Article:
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Welcome to the 2019 New Zealand Political Studies Association Annual Conference

"Security, Community, Humanity"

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Thursday, November 28 • 3:30pm - 4:45pm
Global Democratic Challenges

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Sanjal Shastri
The 2019 General Elections: What is Ailing India’s Liberals?

The 2019 elections have proved to be a watershed event for India’s liberals. The Congress, which has been the flagbearer of secular liberalism, was reduced to 52 seats, just 8 more than the previous elections. The BJP on the other bagged 303 seats, 21 more than the 2014 elections. Postmortems of the 2014 elections highlighted anti-incumbency as a factor. However, with a second consecutive defeat, important questions need to be asked about, where liberal political parties went wrong. This paper highlights three factors that worked against the Congress. Firstly, the rural agrarian population and the poor, which previously formed the core of Congress’ vote bank, have moved away from it. Secondly, centralization of power and the reliance on one political family meant that the party failed to adapt to local political discourses. Thirdly, the Congress failed to come up with an ideological alternative to the BJP. The opposition’s campaign in general and the Congress’ in particular revolved around the lone agenda of defeating the BJP. This paper concludes with two fundamental questions. How can liberal parties like the Congress regroup and put up a better fight in future elections? At the international level, what lessons are there for liberal political parties facing off against majoritarian nationalism in other parts of the world?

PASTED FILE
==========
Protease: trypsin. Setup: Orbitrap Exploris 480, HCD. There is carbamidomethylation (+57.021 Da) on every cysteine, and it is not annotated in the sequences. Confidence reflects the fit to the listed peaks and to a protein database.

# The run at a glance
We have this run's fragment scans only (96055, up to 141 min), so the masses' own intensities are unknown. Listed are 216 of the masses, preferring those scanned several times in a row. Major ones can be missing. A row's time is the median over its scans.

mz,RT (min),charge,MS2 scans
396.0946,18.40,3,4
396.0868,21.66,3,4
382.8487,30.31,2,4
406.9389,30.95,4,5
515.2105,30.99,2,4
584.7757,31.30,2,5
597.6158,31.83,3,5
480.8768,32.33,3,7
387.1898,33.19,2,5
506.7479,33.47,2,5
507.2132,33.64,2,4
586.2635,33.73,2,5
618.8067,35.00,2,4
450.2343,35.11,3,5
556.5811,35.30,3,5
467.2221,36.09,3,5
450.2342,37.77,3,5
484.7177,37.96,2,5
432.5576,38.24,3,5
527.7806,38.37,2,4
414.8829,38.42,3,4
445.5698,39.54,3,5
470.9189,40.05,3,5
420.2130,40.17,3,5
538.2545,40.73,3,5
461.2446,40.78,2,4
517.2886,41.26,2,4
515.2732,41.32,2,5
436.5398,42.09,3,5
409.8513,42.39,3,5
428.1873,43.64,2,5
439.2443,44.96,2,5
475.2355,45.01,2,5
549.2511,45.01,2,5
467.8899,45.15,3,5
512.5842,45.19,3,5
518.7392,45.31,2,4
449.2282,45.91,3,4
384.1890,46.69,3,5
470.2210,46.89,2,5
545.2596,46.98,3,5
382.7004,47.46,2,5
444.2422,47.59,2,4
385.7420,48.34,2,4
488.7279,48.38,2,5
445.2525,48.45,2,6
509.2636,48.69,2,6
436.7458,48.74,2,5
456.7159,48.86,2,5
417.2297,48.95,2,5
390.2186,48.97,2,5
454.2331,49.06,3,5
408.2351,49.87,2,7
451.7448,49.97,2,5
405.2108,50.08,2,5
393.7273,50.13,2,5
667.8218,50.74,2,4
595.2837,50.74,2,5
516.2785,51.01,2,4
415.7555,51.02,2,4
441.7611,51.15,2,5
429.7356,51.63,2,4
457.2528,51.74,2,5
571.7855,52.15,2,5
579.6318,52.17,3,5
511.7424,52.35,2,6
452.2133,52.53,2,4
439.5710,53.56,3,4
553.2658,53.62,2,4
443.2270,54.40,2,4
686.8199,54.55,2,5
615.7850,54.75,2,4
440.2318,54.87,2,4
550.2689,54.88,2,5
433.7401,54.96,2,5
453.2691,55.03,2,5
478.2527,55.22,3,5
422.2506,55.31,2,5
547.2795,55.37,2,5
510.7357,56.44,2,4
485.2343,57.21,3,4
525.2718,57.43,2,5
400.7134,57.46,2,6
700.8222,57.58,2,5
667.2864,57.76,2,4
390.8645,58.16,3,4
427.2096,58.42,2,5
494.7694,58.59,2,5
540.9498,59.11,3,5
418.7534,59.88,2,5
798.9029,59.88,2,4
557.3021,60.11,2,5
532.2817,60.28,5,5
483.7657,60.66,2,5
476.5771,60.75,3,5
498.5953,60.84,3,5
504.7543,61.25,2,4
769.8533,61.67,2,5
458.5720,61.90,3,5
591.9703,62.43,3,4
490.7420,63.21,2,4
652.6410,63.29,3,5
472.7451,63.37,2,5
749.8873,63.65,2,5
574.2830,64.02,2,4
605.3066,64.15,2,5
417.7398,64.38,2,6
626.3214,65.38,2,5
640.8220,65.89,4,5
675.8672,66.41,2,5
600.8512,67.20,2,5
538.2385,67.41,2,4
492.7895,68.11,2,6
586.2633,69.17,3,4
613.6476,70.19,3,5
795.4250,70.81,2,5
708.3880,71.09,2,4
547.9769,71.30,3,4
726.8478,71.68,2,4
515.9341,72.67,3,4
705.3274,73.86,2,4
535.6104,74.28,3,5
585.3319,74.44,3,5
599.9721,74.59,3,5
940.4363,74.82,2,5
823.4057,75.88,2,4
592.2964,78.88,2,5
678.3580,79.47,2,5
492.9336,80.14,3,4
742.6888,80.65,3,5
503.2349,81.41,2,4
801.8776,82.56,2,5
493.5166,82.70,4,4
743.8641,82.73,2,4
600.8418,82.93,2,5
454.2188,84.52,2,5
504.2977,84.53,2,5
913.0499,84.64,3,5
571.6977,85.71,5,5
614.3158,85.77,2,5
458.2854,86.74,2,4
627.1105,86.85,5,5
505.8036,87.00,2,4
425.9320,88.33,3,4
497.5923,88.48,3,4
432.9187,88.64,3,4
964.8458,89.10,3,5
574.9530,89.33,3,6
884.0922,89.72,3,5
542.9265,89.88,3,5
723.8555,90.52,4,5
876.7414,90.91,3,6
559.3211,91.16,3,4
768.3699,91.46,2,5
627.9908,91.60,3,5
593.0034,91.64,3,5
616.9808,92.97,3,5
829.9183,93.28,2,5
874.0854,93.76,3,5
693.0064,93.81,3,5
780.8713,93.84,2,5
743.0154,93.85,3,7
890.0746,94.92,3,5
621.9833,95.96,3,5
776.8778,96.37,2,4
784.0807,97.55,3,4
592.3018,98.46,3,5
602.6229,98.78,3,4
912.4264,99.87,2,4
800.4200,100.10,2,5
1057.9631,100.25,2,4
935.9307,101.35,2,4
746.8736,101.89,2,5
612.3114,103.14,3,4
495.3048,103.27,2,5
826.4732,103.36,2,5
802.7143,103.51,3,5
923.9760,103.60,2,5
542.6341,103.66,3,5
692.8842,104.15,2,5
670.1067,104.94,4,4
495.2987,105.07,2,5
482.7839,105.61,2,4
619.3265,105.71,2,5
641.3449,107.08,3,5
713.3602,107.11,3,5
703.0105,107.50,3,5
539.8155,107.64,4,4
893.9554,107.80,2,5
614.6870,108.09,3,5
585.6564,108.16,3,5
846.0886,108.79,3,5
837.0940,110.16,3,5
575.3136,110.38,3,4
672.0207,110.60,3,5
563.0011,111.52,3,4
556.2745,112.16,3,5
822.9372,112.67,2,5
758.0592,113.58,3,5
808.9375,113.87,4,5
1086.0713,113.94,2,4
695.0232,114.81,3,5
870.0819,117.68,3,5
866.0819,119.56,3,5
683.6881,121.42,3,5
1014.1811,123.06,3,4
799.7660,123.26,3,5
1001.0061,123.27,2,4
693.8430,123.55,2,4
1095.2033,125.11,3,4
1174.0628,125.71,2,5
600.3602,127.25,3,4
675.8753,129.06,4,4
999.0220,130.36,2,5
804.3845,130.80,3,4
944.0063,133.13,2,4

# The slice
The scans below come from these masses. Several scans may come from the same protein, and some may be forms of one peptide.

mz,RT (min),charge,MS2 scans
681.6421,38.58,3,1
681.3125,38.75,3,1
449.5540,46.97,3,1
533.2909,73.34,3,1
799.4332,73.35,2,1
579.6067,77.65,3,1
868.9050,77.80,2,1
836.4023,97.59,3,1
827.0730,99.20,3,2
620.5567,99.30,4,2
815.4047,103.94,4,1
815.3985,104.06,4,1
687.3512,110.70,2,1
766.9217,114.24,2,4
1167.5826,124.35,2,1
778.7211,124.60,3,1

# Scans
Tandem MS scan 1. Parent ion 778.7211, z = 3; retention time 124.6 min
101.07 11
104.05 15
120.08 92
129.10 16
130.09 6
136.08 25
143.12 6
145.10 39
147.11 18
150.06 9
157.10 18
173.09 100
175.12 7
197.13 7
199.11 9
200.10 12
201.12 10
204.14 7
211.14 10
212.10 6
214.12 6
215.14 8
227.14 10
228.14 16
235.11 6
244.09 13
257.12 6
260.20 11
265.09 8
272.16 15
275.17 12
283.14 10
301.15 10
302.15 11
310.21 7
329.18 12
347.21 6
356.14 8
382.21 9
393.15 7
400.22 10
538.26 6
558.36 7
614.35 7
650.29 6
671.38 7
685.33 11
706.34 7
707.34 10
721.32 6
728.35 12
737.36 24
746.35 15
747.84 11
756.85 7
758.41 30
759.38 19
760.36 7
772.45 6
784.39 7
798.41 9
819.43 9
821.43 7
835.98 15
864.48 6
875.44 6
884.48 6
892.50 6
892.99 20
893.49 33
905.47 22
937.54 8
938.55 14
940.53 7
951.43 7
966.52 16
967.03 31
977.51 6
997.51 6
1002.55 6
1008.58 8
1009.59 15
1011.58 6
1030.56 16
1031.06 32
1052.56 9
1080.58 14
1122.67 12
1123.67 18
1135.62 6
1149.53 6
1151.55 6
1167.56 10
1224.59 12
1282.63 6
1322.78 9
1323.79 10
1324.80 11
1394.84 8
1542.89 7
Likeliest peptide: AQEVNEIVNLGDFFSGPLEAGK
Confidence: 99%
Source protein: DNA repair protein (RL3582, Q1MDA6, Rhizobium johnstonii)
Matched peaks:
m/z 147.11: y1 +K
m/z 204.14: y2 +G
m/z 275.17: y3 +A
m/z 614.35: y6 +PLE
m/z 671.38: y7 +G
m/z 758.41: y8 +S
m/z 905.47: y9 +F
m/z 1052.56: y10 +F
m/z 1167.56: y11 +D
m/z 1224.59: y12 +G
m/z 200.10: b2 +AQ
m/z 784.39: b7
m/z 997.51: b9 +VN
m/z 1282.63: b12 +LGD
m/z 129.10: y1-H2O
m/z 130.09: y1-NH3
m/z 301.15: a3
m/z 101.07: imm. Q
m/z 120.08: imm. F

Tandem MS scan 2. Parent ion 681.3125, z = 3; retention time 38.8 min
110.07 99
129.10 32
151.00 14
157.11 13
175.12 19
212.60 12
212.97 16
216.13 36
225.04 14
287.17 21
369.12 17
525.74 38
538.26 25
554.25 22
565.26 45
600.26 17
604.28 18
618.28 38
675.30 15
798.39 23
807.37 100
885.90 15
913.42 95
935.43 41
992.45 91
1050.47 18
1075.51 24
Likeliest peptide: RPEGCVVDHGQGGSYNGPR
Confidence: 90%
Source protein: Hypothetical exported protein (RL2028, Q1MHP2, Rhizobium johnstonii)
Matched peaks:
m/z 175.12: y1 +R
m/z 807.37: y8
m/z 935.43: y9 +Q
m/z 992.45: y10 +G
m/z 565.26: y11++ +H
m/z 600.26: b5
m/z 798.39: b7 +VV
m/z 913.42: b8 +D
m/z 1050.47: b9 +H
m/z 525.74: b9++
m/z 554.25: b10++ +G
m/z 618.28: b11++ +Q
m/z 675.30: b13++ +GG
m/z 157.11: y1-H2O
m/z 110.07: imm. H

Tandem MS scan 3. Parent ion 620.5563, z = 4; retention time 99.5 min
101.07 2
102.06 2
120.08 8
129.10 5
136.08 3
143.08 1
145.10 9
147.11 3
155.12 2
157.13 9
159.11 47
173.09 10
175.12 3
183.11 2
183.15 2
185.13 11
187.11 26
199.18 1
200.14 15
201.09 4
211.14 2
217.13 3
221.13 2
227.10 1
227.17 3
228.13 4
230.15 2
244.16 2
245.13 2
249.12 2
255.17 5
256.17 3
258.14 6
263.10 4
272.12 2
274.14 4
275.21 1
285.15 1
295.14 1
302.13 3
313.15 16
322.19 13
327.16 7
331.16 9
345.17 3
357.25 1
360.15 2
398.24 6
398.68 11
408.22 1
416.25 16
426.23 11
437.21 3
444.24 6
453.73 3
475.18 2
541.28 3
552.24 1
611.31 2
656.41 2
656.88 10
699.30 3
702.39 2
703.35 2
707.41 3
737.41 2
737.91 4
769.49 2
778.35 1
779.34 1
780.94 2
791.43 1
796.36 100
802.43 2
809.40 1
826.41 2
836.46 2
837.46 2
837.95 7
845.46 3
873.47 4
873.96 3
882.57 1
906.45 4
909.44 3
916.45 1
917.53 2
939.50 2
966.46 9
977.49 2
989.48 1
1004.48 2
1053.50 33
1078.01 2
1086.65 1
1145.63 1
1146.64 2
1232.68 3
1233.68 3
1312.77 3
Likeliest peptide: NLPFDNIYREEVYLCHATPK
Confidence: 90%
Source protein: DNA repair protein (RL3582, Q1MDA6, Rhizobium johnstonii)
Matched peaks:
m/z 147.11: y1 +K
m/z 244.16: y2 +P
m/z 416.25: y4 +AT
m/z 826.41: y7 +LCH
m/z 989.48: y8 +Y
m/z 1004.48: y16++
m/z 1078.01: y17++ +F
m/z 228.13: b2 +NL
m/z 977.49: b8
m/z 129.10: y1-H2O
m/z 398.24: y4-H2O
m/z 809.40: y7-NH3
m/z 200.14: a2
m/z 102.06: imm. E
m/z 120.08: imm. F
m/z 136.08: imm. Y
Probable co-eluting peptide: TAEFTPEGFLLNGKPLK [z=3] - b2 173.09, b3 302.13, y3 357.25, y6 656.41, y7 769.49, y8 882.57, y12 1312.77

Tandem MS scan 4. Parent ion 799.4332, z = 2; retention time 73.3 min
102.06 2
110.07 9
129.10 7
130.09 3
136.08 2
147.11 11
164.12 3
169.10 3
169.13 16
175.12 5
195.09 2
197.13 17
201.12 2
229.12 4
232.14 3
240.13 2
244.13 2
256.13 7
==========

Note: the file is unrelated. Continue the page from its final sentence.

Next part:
Berkay Koçak
Towards the End of the Long Downturn: Politicizing the Transition of Turkey

As the long downturn of Erdoğan and his ruling AKP continues, evident in the loss of popularity in the March and June 2019 municipal elections, Turkey is heading towards a major political transition process with new political parties and new political leaders. Apart from the incomplete establishment of the presidential system which aimed to concentrate power in the office of the presidency and the failure to reorganise the bureaucracy accordingly, the future of Turkish politics is full of uncertainties. Worsening economic conditions have also been affecting the collective response to Syrian refugees, creating new tendencies in domestic politics around nationalism. By using Ellen Wood’s framework ‘the separation of the economic and political,’ and Robert Brenner’s ‘politically constituted property,’ this presentation aims to illuminate the emerging tendencies in Turkish politics by focussing on the changing social property relations in the upcoming transition period, and will consider the shifting position of Turkey in the international community as well as the declining economic stability (Wood, 1991; Brenner, 1985).

Moderators
avatar for Nadine Kreitmeyr

Nadine Kreitmeyr

Nadine Kreitmeyr

Speakers
BK

Berkay Koçak

The University of Waikato
SS

Sanjal Shastri

Sanjal Shastri


Thursday November 28, 2019 3:30pm - 4:45pm
Eng Core 129, Meeting Rm 1 Engineering Core

Attendees (8)